How to Celebrate Juneteenth – The New York Times


Kenneth Timmons, who works for a federal authorities company in Houston, mentioned the very first thing he normally does earlier than each Juneteenth is take the time without work work. Mr. Timmons normally invitations mates over to prepare dinner and eat collectively.

“My co-workers know why I’m off, I tell them I don’t work Juneteenth,” Mr. Timmons, 47, mentioned. “I don’t work on my Independence Day.”

Born and raised in Lufkin, Texas, a city greater than 100 miles northeast of Houston, Mr. Timmons remembers attending neighborhood Juneteenth celebrations as a baby, the place he would watch rodeo reveals, pageants, eat barbecue and take part in calf chasing contests.

“Even though the United States celebrates July 4 as their independence, we were still considered slaves,” mentioned Mr. Timmons. “So for us, that is the day that our ancestors were finally released from servitude and slavery and could escape the South.”

“There’s something about black folks and parks for celebration,” she said. “Being outdoors together and in parks is a big part of black culture. And that’s why it is so hurtful and offensive when people try to police that behavior.”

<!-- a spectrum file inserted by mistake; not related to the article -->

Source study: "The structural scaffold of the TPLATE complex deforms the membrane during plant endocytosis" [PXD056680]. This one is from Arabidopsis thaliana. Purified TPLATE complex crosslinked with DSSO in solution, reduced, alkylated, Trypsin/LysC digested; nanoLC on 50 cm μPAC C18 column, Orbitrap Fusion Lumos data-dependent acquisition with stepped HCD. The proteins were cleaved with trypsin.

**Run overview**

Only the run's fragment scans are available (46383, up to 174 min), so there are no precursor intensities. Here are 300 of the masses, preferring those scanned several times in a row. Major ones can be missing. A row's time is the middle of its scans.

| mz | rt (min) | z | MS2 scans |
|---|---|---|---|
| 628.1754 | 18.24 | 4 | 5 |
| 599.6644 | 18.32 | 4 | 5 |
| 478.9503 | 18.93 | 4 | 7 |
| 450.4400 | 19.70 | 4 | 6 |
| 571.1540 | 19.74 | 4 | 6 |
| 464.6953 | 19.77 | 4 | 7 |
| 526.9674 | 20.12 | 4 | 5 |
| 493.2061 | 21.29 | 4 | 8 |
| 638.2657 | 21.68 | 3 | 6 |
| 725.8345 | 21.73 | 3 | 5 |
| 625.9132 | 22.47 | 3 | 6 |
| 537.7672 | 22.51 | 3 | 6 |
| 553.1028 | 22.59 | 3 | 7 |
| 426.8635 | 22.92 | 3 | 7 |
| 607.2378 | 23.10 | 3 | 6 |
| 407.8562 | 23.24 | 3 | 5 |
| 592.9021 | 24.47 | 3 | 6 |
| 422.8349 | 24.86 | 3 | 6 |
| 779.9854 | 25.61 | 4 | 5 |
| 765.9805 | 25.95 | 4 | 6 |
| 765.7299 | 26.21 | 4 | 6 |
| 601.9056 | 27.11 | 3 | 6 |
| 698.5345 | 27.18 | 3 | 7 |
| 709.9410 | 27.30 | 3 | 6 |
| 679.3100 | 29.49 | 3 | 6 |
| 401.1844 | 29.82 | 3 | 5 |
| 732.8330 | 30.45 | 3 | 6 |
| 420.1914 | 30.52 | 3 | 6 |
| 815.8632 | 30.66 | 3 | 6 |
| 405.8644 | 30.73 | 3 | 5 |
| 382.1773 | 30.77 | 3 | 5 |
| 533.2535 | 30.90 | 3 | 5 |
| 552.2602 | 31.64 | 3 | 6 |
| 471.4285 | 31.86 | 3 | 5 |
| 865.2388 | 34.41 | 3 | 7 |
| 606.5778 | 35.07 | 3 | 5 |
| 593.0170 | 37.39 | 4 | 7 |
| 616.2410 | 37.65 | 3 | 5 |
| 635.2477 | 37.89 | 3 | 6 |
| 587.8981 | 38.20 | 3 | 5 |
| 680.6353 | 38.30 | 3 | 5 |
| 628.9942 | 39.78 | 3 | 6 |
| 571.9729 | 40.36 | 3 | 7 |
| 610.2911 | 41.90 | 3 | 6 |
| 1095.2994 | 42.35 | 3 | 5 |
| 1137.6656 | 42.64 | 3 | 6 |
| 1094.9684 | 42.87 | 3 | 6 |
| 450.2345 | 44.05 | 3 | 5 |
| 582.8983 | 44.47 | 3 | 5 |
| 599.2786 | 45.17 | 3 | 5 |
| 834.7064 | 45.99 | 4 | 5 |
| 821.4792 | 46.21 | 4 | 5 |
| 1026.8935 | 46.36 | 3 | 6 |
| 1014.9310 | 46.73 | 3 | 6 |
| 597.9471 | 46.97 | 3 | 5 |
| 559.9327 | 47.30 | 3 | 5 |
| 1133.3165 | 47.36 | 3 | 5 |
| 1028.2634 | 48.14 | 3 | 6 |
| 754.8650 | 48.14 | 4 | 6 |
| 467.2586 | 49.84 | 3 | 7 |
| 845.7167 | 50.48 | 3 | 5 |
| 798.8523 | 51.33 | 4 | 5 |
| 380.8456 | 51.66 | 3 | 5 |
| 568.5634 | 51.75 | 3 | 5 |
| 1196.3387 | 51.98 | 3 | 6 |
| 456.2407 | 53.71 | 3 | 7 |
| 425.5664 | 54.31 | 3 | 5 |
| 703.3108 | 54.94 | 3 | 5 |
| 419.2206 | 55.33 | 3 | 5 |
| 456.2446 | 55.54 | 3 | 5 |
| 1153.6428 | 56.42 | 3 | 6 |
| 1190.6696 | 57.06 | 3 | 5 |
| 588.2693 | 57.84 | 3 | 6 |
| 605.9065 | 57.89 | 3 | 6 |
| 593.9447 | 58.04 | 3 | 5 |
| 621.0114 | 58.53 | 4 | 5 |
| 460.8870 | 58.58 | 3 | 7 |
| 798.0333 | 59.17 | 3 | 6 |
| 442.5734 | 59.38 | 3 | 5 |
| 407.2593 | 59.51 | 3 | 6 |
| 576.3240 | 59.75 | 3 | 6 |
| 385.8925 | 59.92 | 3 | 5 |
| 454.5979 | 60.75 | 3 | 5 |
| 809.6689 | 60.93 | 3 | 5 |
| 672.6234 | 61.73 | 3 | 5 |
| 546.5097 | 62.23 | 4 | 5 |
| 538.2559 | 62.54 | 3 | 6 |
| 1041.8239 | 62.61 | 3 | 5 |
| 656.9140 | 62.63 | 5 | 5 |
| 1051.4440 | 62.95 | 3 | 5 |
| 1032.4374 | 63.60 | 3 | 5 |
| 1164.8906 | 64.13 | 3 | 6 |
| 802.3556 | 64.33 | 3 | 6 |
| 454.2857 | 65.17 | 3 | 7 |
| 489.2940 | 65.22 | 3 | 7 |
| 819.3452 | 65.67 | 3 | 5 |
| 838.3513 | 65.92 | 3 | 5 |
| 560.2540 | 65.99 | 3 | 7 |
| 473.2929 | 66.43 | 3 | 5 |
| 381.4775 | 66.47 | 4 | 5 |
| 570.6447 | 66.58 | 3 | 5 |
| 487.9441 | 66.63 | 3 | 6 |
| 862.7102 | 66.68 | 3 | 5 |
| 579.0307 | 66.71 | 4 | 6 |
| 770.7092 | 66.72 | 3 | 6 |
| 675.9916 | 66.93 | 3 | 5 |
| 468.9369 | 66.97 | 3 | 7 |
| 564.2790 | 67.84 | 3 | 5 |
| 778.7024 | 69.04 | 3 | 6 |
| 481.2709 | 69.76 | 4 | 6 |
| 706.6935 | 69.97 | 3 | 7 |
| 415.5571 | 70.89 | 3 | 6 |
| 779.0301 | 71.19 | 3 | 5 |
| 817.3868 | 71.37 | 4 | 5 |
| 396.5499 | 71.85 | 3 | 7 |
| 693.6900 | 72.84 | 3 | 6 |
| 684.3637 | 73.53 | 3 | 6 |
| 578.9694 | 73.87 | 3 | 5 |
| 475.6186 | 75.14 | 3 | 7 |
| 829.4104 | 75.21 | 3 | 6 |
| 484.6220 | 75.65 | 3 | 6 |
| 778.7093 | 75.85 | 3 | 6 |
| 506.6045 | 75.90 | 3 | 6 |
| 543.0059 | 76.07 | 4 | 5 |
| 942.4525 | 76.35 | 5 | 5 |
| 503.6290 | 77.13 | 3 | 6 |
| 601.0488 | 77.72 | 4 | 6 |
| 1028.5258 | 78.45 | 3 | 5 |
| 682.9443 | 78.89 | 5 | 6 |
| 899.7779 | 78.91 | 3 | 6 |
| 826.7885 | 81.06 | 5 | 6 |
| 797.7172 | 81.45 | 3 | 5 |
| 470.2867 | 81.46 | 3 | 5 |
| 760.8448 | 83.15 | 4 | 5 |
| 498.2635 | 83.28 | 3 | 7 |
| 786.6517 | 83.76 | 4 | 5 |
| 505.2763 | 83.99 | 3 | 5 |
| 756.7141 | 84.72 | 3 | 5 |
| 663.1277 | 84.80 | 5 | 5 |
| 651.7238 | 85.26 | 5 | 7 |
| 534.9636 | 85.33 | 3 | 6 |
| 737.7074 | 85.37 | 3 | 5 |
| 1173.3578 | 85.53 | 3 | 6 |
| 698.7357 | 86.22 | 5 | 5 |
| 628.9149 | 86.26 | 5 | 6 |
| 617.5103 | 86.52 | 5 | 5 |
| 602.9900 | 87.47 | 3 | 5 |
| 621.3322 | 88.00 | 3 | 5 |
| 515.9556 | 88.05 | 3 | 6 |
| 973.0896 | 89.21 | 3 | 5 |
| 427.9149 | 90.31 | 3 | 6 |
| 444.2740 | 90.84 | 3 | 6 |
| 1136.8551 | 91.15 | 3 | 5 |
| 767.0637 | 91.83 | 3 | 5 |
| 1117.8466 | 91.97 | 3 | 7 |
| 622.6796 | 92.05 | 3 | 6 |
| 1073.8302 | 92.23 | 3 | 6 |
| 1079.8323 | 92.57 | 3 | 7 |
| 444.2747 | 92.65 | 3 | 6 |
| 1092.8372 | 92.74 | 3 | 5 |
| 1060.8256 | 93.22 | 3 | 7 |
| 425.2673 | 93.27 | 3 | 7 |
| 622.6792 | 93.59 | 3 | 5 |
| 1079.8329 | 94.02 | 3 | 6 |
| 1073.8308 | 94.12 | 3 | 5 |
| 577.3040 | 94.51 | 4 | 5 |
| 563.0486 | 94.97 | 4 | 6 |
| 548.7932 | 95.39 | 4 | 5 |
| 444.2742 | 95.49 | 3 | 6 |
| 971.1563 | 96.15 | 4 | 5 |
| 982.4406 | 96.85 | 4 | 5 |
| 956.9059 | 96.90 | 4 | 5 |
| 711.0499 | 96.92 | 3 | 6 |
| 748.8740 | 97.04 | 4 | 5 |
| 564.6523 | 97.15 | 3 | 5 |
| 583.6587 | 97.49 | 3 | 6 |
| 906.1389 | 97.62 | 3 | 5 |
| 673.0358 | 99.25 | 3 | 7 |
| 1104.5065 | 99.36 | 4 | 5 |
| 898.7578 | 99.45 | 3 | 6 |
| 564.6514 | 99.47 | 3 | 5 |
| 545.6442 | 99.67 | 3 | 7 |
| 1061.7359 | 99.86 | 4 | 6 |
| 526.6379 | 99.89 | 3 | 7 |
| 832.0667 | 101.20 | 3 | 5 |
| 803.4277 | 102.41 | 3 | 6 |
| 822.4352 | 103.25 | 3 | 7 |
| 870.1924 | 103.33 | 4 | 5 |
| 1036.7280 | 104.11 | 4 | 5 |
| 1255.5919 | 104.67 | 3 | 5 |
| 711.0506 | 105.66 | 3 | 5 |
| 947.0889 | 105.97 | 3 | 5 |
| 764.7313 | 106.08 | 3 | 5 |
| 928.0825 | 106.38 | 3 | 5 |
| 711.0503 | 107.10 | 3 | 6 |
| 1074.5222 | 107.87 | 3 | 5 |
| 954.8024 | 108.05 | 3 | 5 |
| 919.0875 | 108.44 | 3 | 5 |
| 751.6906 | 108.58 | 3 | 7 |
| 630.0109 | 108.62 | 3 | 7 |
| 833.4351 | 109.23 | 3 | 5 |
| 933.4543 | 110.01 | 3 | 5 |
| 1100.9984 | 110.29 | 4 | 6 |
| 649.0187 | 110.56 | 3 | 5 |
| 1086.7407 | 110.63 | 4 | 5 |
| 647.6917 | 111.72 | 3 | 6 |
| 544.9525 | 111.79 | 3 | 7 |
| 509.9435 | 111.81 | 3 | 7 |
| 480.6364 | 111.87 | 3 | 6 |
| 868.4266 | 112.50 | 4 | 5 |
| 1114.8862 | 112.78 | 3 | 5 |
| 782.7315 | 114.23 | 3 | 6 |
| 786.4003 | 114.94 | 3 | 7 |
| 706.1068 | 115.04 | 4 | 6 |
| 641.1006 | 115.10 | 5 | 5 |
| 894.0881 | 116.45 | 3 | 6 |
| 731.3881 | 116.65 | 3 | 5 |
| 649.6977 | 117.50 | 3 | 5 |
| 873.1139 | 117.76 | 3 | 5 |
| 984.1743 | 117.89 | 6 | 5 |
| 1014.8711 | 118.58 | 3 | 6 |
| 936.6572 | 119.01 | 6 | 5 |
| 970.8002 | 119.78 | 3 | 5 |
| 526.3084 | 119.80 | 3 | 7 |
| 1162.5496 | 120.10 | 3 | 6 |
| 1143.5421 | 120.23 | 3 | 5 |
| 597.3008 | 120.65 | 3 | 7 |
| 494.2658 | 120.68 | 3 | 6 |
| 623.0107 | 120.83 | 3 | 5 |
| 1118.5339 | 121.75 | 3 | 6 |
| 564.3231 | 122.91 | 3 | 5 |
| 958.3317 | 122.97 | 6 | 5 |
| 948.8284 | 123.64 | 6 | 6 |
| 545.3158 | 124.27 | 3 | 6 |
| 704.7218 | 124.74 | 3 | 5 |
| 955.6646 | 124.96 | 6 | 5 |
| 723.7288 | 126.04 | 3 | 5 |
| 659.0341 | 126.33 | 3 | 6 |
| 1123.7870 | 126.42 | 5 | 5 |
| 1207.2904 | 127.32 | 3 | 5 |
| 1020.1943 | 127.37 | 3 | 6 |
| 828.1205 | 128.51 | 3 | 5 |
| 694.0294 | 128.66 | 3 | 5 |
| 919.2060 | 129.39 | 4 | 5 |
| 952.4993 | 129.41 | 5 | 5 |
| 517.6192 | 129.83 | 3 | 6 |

Michael Hurd, 71, the director of the Texas Institute for the Preservation of History and Culture at Prairie View A&M University in Prairie View, Texas, spent years studying black history. But while growing up in the ’50s and ’60s, he had no serious knowledge about the holiday. He simply knew Juneteenth as “the picnic,” with barbecue, fried chicken, pies and “red soda water.”

Mr. Hurd plans to spend this Juneteenth reflecting on black history in the U.S. and the recent killings of unarmed black people, including George Floyd, Breonna Taylor and Ahmaud Arbery.

“There’ve been a lot of people who’ve suffered tremendously for our survival,” he said. “And that’s what I think about — and given the current events and where our country is now, I’m going to think about it a lot more.”

For some African-Americans, this year’s Juneteenth is difficult to celebrate, as black people are still fighting for equal rights in labor, health care, housing, education and more. A more widespread recognition of the holiday and the spread of approved time off from work is not enough.

“Until corporate leadership looks different, until there are actual policies that are created in this country to protect the marginalized and that uplift the marginalized voices,” said Lazarus Lynch, 26, I’m not interested in the quick service solutions.”

Mr. Lynch, an artist, chef and author in the New York City borough of Queens, said that while he appreciates the history and believes in honoring the ancestors that came before him, he said it’s complicated, because black people are not “afforded the luxury” of taking a break from fighting for justice.

“It’s also a day that is deeply painful for me because I realize that we’re still in this fight,” said Mr. Lynch. “There are still so many systemic oppressions that black people face.”